« The Innovator's Prescription: A Disruptive Solution to Health Care | Main | The Promise and Reality of Cloud Computing »

July 07, 2008

Comments

Alex O'Neal

As a knowledge engineer I deeply enjoyed this column. Skilled talent (knowledge capital) is not as appreciated as it should be; too many companies believe that knowledge workers, particularly contractors, can be switched around like interchangeable parts. This only hurts their business.

Re: "Individuals in society find it in their self-interest to develop sympathy as they seek approval of what he calls the impartial spectator. The self-interest he speaks of is not a narrow selfishness but something that involves sympathy."

Interestingly, evolutionary studies have increasingly shown that altruism is a highly adaptive trait. Societies (and by extension corporations) who take care of their own succeed much more frequently than societies that promote an every-man-for-himself approach.

Chris Ward

One trouble with 'Knowledge Capital' is that it tends to get you into commercial legal squabbles.

For example, I'm sure it has taken a tremendous investment of skilled time from Microsoft, to get Microsoft Windows and Microsoft Office to where they are now; and to develop the revenue stream they have.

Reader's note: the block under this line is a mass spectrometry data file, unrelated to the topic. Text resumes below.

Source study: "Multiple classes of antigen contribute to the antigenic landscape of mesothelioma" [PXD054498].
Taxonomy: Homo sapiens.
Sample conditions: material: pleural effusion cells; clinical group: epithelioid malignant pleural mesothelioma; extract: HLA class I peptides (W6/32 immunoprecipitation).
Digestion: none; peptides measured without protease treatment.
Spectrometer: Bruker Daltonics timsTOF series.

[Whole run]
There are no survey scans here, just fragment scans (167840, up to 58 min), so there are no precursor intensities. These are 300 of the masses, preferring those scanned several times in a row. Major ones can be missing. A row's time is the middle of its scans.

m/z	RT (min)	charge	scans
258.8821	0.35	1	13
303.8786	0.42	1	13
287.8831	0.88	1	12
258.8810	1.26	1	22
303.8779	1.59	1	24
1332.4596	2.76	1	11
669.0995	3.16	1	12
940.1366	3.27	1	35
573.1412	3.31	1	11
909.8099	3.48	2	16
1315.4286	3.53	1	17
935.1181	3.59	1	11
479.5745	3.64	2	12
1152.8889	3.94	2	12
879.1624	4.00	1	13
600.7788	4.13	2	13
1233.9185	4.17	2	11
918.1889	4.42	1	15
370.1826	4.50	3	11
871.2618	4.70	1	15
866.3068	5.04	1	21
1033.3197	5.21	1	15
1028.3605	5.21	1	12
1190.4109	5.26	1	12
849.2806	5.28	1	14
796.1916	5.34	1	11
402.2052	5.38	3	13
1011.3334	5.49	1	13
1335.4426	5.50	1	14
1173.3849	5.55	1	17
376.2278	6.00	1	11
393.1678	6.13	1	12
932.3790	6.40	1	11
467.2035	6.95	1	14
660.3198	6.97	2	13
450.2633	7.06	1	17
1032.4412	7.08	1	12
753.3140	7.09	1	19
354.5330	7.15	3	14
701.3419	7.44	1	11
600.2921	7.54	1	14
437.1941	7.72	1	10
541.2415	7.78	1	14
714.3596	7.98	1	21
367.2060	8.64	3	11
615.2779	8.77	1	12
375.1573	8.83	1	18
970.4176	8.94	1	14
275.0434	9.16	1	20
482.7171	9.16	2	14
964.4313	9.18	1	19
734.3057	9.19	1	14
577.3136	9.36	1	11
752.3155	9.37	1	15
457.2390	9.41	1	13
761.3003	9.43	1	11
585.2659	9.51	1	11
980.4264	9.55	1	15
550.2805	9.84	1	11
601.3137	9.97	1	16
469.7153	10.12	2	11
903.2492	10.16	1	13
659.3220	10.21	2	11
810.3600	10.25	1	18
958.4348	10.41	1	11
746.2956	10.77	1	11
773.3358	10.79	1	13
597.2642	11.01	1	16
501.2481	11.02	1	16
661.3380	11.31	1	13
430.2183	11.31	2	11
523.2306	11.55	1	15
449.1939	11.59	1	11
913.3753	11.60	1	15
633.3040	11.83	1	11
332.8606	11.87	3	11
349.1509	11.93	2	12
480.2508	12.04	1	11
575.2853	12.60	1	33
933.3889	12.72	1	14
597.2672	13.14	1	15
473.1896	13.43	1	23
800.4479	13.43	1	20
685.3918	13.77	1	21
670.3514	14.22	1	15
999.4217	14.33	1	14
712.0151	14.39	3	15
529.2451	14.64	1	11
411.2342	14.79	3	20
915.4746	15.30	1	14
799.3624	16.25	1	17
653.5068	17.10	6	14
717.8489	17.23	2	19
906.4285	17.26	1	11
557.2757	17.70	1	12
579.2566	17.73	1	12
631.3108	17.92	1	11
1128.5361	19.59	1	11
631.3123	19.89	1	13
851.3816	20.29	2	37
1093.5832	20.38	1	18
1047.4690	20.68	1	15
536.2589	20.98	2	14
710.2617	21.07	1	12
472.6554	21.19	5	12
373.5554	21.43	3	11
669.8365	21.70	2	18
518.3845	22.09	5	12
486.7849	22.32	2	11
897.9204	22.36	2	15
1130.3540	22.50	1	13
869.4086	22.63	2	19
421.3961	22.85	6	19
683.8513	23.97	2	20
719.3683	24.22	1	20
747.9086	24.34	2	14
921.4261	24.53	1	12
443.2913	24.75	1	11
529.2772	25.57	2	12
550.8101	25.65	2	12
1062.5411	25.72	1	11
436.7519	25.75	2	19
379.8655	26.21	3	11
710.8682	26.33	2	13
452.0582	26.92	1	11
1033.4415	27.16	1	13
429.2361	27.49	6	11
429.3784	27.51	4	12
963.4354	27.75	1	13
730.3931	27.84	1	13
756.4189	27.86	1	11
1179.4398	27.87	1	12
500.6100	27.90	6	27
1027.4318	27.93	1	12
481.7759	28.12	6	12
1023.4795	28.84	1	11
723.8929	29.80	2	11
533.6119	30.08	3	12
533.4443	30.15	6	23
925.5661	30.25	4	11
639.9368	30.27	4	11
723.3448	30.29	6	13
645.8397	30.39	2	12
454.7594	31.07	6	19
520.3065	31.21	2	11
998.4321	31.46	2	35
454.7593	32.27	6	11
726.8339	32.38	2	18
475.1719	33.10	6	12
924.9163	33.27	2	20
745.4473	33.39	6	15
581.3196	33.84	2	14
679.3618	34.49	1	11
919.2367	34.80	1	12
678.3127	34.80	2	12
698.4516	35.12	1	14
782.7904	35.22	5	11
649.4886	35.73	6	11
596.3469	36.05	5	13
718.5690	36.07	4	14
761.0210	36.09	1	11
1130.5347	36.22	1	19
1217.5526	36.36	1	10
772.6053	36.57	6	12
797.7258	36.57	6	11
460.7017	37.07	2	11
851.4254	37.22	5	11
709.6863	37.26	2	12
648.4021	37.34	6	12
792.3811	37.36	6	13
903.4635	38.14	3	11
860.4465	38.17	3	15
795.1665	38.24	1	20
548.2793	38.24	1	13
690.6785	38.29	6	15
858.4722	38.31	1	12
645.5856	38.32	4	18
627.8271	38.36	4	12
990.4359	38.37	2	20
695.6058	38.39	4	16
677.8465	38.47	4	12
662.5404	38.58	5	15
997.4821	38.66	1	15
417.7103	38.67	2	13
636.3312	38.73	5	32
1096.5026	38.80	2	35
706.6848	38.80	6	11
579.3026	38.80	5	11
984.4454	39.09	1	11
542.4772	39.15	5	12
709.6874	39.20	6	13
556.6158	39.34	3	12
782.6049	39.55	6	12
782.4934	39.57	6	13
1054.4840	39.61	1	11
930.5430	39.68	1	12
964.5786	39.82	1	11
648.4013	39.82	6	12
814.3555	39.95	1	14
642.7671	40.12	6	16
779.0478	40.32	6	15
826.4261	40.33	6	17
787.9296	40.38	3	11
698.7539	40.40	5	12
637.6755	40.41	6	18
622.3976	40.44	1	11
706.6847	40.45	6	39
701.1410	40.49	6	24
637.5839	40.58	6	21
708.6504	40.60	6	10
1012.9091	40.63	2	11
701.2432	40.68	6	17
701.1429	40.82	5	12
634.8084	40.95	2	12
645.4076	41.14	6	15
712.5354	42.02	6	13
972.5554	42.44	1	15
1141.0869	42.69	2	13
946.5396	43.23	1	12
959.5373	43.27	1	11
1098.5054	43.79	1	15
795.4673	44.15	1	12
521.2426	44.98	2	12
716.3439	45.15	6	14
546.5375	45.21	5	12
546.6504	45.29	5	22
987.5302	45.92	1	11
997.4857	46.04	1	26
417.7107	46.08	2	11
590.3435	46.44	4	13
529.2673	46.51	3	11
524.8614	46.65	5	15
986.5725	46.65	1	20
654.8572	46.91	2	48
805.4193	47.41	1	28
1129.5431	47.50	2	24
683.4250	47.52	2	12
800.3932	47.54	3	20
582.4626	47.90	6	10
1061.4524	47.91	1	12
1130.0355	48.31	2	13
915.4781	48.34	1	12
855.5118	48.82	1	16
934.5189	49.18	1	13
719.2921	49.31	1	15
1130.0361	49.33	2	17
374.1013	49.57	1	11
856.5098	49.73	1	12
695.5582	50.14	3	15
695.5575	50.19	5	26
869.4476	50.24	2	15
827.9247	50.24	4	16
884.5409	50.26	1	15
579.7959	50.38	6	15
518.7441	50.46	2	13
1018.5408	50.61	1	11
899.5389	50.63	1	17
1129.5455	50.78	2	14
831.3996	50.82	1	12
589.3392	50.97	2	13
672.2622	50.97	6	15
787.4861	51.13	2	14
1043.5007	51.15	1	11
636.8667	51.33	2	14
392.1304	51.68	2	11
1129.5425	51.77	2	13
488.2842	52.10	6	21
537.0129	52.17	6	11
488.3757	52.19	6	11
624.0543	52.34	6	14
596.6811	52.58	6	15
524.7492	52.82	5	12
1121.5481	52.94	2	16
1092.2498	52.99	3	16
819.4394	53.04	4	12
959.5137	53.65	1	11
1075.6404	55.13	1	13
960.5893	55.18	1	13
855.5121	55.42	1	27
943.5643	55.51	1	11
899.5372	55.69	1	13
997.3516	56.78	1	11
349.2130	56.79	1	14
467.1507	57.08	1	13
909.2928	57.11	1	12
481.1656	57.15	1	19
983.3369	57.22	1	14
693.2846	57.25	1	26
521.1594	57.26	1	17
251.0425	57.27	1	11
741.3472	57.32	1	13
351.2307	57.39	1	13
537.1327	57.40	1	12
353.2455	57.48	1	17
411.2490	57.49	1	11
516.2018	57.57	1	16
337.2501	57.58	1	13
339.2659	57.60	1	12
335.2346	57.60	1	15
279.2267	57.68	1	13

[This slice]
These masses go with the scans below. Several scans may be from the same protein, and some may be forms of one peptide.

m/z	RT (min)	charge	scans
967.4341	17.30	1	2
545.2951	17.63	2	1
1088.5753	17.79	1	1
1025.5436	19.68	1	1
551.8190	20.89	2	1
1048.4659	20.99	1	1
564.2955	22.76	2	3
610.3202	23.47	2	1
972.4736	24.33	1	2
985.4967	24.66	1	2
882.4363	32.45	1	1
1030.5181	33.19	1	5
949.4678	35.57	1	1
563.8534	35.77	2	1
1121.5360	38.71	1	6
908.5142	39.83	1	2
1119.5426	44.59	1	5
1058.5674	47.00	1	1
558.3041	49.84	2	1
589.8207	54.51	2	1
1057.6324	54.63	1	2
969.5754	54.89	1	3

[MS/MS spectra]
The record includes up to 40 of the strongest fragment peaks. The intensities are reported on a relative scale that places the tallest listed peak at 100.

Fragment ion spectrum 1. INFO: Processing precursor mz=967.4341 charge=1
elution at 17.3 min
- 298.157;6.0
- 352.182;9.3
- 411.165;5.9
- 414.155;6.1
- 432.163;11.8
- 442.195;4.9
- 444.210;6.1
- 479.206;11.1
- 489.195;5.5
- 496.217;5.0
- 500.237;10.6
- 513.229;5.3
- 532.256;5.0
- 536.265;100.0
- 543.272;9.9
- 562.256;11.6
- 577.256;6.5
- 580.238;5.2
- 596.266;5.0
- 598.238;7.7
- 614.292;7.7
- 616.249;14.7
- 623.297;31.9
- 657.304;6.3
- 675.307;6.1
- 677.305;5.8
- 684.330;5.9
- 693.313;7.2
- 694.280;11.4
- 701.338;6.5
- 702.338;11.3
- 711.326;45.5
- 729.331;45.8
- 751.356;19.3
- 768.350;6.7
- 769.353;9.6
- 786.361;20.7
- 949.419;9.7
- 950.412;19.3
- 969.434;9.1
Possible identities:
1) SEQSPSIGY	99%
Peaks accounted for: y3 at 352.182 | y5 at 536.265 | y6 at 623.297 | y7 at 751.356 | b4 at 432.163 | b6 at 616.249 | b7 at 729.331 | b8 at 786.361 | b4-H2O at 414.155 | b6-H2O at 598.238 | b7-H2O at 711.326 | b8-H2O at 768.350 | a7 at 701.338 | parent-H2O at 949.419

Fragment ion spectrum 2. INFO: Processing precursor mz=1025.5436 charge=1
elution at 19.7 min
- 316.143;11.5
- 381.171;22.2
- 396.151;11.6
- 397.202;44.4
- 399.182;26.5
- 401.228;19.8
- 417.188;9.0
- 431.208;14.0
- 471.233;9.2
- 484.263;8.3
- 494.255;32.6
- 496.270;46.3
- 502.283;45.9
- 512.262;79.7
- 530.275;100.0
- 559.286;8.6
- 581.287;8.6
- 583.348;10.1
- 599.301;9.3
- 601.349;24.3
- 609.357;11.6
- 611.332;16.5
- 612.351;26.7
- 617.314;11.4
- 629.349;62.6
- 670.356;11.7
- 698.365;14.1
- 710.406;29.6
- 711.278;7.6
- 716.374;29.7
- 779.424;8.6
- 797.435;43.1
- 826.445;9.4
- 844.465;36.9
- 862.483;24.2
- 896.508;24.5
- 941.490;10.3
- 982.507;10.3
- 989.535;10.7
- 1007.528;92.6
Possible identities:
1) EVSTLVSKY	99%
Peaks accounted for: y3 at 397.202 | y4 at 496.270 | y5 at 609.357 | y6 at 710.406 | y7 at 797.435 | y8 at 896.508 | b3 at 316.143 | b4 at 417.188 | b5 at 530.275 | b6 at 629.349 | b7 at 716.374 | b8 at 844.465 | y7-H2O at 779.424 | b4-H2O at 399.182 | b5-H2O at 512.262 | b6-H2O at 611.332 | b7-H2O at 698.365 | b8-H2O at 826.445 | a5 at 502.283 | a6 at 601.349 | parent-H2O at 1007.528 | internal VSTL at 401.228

But the new generation ... mostly university engineering and science students, and their teachers ... say 'We can do it with Linux and OpenOffice'. And if they win, that ends Microsoft's revenue stream. Very chilly capitalistic winds could blow.

In terms of 'knowledge capital', they have about the same investment that daisies growing in the garden have. A little water and some sunshine, and they will survive.

So there's competition. There is the old business, with a revenue stream to defend. And there are the new people, looking for space to grow and new businesses to start.

Society ... certainly in the Western world ... claims that it is short of scientists and engineers; so you would imagine that the public interest is in encouraging new ones to flourish.

But will it come out that way ?

The comments to this entry are closed.